• Launching a social media campaign that draws attention to racial trauma and destigmatizes stress and adversity across the University.
  • Offering supplier inclusion training and awareness to members of the University community to highlight business opportunities and partnerships with the local minority-owned business community.
  • Developing protocols and training for faculty engaged in community-facing research with clear anti-racist principles and values.

3. Policies and Systems

Similar to fostering a culture of anti-racism through learning and education, the need for an examination of policies and systems permeated all 11 ARTF committee recommendations, with the Policies and Procedures Committee focusing on both the University's "philosophical and technical approach to policies and procedures as well as the content of existing University policies and procedures." (Policies and Procedures Committee) The focus here was to "change policies and systems through a process that is intentional and visible when needed." Policy recommendations from this and other committees transitioned to the following University commitments:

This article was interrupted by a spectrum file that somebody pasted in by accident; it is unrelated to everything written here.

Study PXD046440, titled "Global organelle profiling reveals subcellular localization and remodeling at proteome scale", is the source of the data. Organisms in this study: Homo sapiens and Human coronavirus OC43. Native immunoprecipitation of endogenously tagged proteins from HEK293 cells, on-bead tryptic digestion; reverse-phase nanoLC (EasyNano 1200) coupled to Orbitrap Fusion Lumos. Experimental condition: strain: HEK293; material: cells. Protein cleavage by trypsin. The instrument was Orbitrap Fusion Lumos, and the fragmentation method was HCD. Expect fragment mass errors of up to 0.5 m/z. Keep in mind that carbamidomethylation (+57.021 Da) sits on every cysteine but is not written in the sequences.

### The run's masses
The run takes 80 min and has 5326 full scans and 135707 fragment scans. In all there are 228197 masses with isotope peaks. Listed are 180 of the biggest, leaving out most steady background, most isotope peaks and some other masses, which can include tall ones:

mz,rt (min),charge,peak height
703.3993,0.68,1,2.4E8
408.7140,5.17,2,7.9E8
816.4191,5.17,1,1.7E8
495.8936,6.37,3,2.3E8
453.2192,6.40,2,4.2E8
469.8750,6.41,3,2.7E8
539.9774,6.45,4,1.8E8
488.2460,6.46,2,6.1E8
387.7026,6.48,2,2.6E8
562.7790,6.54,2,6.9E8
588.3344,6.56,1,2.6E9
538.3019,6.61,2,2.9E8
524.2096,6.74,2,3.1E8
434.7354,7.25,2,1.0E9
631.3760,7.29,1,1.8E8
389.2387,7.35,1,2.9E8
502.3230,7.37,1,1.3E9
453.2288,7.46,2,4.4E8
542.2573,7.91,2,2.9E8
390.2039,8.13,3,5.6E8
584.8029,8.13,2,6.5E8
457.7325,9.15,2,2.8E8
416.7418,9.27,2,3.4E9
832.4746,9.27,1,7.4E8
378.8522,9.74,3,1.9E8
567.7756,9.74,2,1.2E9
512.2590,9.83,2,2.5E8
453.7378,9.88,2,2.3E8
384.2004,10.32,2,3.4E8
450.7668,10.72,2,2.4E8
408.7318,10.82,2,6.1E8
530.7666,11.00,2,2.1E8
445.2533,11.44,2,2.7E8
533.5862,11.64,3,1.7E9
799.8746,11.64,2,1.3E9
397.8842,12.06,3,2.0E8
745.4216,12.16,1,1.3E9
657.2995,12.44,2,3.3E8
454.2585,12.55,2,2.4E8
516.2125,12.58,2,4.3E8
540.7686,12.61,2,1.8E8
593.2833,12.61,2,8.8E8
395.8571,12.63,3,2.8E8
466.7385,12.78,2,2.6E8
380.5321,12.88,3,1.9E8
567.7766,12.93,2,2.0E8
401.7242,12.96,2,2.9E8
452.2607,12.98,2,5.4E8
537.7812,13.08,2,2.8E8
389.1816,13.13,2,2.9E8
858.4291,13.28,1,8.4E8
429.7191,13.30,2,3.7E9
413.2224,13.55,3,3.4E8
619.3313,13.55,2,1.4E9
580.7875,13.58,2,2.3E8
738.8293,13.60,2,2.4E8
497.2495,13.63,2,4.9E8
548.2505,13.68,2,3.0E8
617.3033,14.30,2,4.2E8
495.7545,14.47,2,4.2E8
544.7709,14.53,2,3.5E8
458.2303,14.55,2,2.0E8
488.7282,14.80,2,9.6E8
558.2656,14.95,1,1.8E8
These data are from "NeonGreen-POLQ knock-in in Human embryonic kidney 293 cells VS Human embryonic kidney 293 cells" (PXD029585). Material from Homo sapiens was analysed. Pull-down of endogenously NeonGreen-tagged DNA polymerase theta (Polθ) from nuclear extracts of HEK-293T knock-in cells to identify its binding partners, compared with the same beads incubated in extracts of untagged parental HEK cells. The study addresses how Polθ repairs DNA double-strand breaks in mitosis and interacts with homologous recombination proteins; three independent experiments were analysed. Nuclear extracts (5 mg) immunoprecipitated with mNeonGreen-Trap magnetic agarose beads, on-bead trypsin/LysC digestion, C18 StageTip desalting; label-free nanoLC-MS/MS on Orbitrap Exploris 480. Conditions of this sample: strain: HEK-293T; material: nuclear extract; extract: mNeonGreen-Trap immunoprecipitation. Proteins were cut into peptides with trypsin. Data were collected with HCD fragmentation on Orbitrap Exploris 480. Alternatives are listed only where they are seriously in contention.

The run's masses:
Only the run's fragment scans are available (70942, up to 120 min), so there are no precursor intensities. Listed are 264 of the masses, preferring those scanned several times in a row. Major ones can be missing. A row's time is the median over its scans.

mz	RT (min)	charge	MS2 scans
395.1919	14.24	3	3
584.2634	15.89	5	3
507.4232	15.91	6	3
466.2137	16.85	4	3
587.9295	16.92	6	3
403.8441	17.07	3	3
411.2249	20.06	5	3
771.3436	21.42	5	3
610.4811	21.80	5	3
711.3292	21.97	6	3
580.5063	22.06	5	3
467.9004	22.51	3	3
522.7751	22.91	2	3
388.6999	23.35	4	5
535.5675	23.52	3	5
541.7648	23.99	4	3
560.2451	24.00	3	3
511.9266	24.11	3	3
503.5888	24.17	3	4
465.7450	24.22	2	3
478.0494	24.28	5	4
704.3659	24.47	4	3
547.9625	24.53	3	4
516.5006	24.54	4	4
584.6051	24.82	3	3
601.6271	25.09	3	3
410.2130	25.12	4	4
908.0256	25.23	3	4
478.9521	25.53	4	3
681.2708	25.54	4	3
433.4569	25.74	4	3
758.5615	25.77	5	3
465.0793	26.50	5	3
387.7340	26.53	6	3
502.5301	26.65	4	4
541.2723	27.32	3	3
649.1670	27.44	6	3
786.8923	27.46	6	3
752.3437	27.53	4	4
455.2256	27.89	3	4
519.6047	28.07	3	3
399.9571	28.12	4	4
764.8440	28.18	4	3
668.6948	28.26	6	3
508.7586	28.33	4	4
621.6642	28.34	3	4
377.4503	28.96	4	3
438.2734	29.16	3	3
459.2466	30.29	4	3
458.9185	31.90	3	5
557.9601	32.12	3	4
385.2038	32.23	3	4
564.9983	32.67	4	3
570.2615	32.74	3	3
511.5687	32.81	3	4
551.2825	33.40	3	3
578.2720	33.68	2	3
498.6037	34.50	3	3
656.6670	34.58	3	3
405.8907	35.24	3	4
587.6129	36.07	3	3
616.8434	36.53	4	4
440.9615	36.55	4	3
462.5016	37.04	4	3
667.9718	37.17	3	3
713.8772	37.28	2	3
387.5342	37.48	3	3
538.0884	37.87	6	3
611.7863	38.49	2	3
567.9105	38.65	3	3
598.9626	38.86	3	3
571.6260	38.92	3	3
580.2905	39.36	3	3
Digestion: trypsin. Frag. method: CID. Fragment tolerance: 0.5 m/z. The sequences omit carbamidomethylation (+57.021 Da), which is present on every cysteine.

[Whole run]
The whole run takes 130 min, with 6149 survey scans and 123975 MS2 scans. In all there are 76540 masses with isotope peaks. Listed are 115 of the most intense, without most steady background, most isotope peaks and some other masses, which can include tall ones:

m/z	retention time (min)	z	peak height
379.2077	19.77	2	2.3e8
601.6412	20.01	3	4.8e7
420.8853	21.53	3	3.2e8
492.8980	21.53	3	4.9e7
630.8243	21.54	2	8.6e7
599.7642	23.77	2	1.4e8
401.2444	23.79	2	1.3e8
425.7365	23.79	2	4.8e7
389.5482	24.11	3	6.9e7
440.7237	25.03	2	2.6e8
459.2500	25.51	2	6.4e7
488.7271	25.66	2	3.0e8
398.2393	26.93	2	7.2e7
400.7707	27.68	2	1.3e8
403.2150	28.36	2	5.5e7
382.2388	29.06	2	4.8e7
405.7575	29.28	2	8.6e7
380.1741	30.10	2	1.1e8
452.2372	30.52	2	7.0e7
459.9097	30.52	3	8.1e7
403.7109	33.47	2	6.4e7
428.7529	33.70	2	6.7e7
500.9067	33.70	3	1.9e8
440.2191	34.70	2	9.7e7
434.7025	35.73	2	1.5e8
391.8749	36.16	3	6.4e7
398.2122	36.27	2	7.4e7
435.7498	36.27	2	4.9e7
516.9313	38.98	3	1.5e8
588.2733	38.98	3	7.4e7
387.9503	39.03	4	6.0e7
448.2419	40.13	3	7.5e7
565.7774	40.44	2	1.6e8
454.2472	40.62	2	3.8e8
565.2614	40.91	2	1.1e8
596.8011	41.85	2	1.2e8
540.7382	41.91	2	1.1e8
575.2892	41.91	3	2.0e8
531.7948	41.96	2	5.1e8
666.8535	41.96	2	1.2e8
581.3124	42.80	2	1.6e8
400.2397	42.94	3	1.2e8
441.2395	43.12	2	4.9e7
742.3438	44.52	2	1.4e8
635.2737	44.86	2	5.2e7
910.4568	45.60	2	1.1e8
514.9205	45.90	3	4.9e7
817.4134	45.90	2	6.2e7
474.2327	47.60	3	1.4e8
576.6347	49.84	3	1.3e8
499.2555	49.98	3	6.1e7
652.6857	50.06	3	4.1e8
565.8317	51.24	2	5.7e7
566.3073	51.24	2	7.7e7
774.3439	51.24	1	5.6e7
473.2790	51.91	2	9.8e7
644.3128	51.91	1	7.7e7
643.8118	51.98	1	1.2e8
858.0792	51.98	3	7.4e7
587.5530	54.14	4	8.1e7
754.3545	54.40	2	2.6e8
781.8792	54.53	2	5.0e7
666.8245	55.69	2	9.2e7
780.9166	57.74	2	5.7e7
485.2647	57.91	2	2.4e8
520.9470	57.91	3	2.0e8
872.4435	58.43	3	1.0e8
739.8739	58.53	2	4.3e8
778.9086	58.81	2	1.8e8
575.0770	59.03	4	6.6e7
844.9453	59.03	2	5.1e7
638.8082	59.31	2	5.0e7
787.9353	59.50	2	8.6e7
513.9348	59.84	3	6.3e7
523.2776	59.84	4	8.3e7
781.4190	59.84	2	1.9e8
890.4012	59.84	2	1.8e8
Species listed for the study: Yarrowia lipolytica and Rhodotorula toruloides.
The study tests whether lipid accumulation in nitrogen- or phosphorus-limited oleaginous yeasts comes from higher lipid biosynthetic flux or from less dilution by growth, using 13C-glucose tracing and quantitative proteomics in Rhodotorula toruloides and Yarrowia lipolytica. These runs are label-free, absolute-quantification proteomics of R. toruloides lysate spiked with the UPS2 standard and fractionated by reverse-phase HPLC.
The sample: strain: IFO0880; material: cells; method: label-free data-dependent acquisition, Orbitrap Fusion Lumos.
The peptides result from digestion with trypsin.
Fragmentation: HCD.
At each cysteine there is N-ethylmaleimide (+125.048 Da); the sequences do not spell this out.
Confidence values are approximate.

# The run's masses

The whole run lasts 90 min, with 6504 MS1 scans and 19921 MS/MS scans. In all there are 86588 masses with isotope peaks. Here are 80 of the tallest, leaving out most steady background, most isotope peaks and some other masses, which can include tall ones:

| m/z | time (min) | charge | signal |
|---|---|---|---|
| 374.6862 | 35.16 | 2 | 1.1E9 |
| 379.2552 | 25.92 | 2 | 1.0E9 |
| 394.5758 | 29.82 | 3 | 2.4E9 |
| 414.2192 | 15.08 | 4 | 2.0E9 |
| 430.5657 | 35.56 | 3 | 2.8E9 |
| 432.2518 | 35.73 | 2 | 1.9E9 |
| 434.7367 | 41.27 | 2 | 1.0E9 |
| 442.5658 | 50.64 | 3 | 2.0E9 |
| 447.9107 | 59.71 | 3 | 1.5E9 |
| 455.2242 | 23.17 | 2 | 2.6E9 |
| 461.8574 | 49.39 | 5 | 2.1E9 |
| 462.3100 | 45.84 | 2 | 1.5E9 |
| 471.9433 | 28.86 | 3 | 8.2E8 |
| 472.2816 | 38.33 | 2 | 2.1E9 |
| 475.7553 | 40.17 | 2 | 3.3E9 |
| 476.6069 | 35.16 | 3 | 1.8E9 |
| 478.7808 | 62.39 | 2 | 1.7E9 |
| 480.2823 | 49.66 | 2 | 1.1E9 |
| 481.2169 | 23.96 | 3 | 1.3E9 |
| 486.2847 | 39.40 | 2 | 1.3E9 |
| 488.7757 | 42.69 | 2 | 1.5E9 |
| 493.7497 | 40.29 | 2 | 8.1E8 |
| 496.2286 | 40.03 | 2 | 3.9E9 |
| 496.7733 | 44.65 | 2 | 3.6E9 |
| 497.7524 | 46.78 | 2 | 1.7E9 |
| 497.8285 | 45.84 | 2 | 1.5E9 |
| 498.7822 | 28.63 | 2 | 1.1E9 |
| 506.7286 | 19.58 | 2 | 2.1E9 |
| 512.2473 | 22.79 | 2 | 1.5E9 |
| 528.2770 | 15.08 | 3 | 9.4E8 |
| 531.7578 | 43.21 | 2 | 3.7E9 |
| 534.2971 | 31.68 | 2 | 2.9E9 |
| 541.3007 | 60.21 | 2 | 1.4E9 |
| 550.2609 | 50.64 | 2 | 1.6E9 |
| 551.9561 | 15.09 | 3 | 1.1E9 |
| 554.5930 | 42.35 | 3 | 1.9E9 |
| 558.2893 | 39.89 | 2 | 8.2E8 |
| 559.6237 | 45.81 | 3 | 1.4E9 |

• Defining key terms essential to the University's anti-racism agenda.
  • Ensuring significant representation of Black community members during the development and enforcement of policies.
  • Maintaining transparency in the University's anti-racism efforts through communication.
  • Committing to regular policy reviews using an equity lens.
  • Transforming the Program Alignment and Review (PAR) process to include an equity audit.
  • Establishing policies, processes and initiatives throughout the faculty lifecycle that ensure the retention of Black faculty.
  • Conducting in-depth analyses to uncover potential biases within specific promotion and tenure processes.
  • Developing and fostering ongoing mentoring mechanisms for Black faculty.
  • Tracking and reporting data related to faculty workload and performing a pay equity audit.

4. Adequate Staffing and Resource Allocation